Bernard Wilkin is a Senior Researcher in the State Archives of Belgium. He oversees the modern archives, writes books, organizes exhibitions, helps visitors, and gives interviews.
Bernard Wilkin was born and educated in Liège, achieving a BA and MA from Liège University. After working for a few years for the federal government, he was offered a PhD bursary in history at the University of Sheffield, UK. He lived in England for seven years, completing his doctorate thesis and working as a lecturer at the Universities of Sheffield, Huddersfield and Exeter. In 2016, he returned to Belgium to take up his current position.
Bernard Wilkin has written ten military history books so far, both in French and English. Titles include Fighting for Napoleon, Fighting the British, and Lettres de Grognards. He has written on morale in the French army during the Phoney War (1939-40) and aerial propaganda operations aimed at the occupied territories during the First World War. Currently he is studying the daily life of Belgian and French soldiers in the Napoleonic Armies, using more than 1,000 letters of low-ranking soldiers kept at the State Archives.
Bernard lives in Liège, next to the beautiful cathedral, with his partner and his very dynamic son. Let’s discover what he likes the most about Belgium.
Favourite city: Liège
I love Liège. It is not an all-round beautiful city but there is so much history here. Depending on your interests, you can visit 1,000-year-old churches, eat fantastic food, meet friendly people, have a local beer or eat excellent gaufres de Liège. People from Liège have the reputation of being welcoming and have a distinctive accent that many enjoy.
Favourite restaurant: Magneus d’Pelotes
I shouldn’t tell you this, because I’d like to keep it a secret, but this recently opened restaurant (Rue des Ecoles 6, 4520 Bas-Oha) is a great discovery. Everything is prepared by one man, Jehan Delbruyere, who is fanatical about local produce and incredibly talented. His house menu is tailored and can be negotiated in advance.
Favourite café: Tea Late
Located at Rue des Carmes 10, 4000 Liège, this café revolves around the theme of Alice in Wonderland. It is beautifully decorated and ideal to spend time with friends.
Favourite museum: Brussels War Museum
I’ve always been fond of this place. It is a mess but there are so many items to discover. The plane sections and the First World War floor are incredibly interesting.
Favourite battlefield: Waterloo
The battlefield of Waterloo doesn’t look like how it was in 1815 but there are many areas to discover and you can often meet reanactors. Make sure to set aside enough time to walk there by yourself and feel the landscape.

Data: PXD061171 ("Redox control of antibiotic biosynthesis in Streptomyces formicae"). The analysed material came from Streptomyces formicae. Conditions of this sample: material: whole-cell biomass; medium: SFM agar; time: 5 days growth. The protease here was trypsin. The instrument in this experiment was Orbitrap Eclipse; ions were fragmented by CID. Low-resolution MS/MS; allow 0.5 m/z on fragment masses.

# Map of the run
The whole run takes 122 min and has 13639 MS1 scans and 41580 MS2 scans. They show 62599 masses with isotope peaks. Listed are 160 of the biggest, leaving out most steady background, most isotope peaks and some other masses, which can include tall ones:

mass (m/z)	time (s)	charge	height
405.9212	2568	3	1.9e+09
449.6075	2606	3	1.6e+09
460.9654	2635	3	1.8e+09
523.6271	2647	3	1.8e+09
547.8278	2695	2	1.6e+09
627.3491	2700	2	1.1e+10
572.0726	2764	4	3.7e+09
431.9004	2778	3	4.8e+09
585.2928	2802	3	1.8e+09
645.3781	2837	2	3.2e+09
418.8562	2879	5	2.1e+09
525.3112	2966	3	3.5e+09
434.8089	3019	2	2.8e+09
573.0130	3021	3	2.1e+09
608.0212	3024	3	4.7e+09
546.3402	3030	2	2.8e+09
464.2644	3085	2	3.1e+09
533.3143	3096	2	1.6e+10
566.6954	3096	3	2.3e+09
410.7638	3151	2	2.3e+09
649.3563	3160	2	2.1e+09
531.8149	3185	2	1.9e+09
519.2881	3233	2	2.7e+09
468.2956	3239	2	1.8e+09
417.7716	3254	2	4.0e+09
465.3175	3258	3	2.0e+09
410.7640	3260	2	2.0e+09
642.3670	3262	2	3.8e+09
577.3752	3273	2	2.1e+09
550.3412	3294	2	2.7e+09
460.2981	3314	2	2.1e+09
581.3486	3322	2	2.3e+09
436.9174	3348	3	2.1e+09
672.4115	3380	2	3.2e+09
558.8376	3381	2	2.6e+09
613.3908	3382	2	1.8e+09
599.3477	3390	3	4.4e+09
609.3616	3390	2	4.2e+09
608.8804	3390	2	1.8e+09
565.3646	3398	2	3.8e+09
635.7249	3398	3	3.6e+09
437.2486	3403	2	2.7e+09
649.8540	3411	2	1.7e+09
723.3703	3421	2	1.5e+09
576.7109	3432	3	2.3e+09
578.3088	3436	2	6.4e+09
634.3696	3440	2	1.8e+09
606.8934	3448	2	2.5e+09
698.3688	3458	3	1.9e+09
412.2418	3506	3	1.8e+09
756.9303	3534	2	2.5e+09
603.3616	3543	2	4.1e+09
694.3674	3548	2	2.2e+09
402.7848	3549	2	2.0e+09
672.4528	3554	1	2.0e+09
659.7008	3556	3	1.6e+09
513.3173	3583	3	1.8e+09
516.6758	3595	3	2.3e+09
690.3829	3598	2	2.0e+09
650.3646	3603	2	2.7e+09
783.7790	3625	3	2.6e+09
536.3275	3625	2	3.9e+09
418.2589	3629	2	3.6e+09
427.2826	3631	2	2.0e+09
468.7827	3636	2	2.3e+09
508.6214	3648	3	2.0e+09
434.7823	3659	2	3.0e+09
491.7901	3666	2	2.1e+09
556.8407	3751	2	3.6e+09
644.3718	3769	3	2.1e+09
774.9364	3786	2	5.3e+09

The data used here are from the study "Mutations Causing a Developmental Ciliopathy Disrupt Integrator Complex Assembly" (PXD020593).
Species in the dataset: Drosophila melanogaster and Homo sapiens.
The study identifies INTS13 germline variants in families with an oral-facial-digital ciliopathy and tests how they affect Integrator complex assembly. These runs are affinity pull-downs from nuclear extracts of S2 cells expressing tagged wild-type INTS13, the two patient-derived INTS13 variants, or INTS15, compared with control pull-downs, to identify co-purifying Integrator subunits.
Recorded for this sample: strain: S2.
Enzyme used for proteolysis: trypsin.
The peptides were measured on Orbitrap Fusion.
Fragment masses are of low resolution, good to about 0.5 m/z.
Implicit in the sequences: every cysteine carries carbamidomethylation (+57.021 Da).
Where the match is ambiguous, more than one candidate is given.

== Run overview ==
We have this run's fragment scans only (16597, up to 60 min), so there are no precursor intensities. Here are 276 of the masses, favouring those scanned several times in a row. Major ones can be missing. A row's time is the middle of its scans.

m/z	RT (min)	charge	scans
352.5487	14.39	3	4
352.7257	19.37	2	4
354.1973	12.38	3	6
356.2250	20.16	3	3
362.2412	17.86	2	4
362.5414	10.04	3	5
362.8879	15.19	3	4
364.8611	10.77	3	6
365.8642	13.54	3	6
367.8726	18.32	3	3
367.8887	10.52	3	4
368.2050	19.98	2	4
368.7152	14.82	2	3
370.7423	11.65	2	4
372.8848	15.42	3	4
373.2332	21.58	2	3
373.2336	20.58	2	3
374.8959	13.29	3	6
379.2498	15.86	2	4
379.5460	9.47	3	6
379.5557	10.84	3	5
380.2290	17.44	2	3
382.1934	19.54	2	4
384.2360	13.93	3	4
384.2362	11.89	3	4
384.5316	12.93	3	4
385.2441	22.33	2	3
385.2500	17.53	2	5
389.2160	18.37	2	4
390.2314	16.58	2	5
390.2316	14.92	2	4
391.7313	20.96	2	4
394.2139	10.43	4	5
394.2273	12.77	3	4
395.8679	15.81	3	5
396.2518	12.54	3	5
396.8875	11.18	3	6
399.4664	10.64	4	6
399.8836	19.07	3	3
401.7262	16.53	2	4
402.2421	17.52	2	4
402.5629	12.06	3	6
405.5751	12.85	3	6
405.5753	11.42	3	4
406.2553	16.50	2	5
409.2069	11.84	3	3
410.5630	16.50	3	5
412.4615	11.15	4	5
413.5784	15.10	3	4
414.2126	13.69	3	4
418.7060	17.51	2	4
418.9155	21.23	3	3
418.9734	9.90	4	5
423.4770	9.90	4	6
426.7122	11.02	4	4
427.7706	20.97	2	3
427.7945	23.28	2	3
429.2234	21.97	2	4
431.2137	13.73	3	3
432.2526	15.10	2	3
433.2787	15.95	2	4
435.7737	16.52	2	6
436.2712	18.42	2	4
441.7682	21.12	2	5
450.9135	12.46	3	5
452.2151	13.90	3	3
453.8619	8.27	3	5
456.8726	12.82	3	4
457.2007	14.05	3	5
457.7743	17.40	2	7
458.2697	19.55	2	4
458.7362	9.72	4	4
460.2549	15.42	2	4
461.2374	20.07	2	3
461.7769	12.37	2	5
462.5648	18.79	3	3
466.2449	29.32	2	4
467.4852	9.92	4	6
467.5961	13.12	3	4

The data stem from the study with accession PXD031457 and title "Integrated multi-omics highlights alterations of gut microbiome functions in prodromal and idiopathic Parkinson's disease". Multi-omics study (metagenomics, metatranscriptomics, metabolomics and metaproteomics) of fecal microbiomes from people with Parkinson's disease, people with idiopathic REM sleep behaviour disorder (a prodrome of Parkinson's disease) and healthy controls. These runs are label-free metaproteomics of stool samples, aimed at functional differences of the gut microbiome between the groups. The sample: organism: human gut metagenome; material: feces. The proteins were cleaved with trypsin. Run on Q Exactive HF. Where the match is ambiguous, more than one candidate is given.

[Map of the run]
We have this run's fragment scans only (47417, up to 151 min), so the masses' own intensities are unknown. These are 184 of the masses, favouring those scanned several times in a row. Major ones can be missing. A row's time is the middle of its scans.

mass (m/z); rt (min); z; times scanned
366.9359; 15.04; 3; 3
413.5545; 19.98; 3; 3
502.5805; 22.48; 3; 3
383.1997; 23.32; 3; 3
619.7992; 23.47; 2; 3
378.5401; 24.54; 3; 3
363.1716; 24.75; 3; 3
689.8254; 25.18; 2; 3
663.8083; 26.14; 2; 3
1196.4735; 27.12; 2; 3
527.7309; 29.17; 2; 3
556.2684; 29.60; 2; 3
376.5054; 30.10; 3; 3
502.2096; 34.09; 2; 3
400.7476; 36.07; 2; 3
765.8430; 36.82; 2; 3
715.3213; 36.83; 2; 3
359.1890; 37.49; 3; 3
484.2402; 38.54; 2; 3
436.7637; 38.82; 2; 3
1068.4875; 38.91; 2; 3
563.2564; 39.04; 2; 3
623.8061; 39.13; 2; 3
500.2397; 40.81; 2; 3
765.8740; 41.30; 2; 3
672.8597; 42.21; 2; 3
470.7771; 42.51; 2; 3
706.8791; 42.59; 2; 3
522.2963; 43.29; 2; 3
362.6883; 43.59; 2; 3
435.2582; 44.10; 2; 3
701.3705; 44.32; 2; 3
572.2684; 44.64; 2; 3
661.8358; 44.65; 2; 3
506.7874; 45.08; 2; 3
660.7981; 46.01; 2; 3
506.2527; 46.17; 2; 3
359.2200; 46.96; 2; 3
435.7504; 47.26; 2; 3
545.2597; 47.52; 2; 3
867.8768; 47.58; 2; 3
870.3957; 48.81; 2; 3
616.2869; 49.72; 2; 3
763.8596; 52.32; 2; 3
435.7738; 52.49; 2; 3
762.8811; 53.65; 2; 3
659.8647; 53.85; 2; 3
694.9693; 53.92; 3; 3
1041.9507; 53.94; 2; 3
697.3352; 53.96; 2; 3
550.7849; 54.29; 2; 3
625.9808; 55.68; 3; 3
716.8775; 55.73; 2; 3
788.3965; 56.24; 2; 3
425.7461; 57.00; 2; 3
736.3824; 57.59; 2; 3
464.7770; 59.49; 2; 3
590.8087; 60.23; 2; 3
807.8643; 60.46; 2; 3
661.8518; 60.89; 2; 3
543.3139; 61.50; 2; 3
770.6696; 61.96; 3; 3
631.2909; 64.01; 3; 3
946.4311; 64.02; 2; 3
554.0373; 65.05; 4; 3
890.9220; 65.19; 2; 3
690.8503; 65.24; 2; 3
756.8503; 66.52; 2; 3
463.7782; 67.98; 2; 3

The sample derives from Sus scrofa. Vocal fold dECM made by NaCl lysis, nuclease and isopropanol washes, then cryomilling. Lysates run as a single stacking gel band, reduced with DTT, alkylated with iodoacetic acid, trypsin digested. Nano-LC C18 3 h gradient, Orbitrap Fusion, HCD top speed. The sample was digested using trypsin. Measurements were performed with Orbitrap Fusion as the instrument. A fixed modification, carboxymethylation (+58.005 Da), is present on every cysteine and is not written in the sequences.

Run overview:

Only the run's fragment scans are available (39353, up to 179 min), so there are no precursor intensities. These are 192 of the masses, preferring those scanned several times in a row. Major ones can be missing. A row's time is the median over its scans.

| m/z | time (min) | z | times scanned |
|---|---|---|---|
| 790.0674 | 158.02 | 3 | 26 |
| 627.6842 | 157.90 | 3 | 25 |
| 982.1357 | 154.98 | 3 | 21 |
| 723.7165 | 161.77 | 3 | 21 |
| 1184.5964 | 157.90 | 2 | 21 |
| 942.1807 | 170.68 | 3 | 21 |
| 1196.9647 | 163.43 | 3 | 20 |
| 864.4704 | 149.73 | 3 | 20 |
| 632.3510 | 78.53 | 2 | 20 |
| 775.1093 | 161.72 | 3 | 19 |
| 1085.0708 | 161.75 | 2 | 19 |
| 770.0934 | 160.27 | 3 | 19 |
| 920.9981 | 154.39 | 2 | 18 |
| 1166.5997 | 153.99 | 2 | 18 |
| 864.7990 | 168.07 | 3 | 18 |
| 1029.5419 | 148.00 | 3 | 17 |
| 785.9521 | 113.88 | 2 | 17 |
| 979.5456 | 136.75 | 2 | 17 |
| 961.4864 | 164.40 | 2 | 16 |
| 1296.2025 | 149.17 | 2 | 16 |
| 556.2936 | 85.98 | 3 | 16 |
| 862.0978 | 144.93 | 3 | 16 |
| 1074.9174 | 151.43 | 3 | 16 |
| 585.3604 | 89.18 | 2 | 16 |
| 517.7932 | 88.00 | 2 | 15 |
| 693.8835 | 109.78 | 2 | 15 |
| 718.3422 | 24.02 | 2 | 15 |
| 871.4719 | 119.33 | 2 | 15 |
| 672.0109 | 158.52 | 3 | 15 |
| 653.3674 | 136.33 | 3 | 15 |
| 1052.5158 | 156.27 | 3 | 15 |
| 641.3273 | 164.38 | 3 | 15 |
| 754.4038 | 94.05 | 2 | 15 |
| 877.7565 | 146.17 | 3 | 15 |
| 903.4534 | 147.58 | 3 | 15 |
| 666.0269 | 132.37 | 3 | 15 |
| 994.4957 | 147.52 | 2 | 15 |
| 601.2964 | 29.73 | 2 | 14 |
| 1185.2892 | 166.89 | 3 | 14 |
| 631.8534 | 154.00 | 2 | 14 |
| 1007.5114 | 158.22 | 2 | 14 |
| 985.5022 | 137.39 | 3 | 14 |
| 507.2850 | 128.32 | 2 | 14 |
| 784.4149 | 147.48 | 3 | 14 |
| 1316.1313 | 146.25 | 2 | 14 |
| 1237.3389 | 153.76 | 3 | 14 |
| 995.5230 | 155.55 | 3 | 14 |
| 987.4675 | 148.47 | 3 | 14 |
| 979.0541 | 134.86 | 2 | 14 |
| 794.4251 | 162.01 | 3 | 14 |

Favourite green area: The Fort of Eben Emael
Originally a military fort, and also a place of great shame for the Belgian army, you can explore the huge underground complex. The place is also a natural site where you can enjoy woods, splendid views over the Netherlands and fresh air.
Favourite “Quiet area”: The State Archives of Belgium
For history buffs, it is a place where you can both enjoy the silence and discover the history of this country – for free.
Favourite country walk: Petergensfeld
Near the German border, this area is full of forest walks and nature. You can cross the border and enjoy an enclaved area, given to Belgium after the Versailles Treaty. I encourage you to look at a map and see for yourself this historical oddity. Make sure to visit in autumn and witness “mushroom hunters” walking around the woods. They might even share their loot or give you a lesson.
Favourite cycling route: Liège to Maastricht
This is a great route. It is a mixture of industrial relics and nature and you’re sure to see interesting sights. It’s also a wonderful route great for keen photographers.
Favourite family activity: Waterloo Memorial Museum
Over the last year they have hired reenactors and are now even firing shots with a French cannon. It’s great fun for kids, who can also experience riding in a horse and carriage.
Favourite market: La Batte, Liège
This food market next to the Meuse River is one of the oldest in the world. It takes place every Sunday and stretches for kilometres. You’re sure to spot local or exotic good-looking fruits and vegetables.
Click on the images to buy Bernard’s books or to find more information about them:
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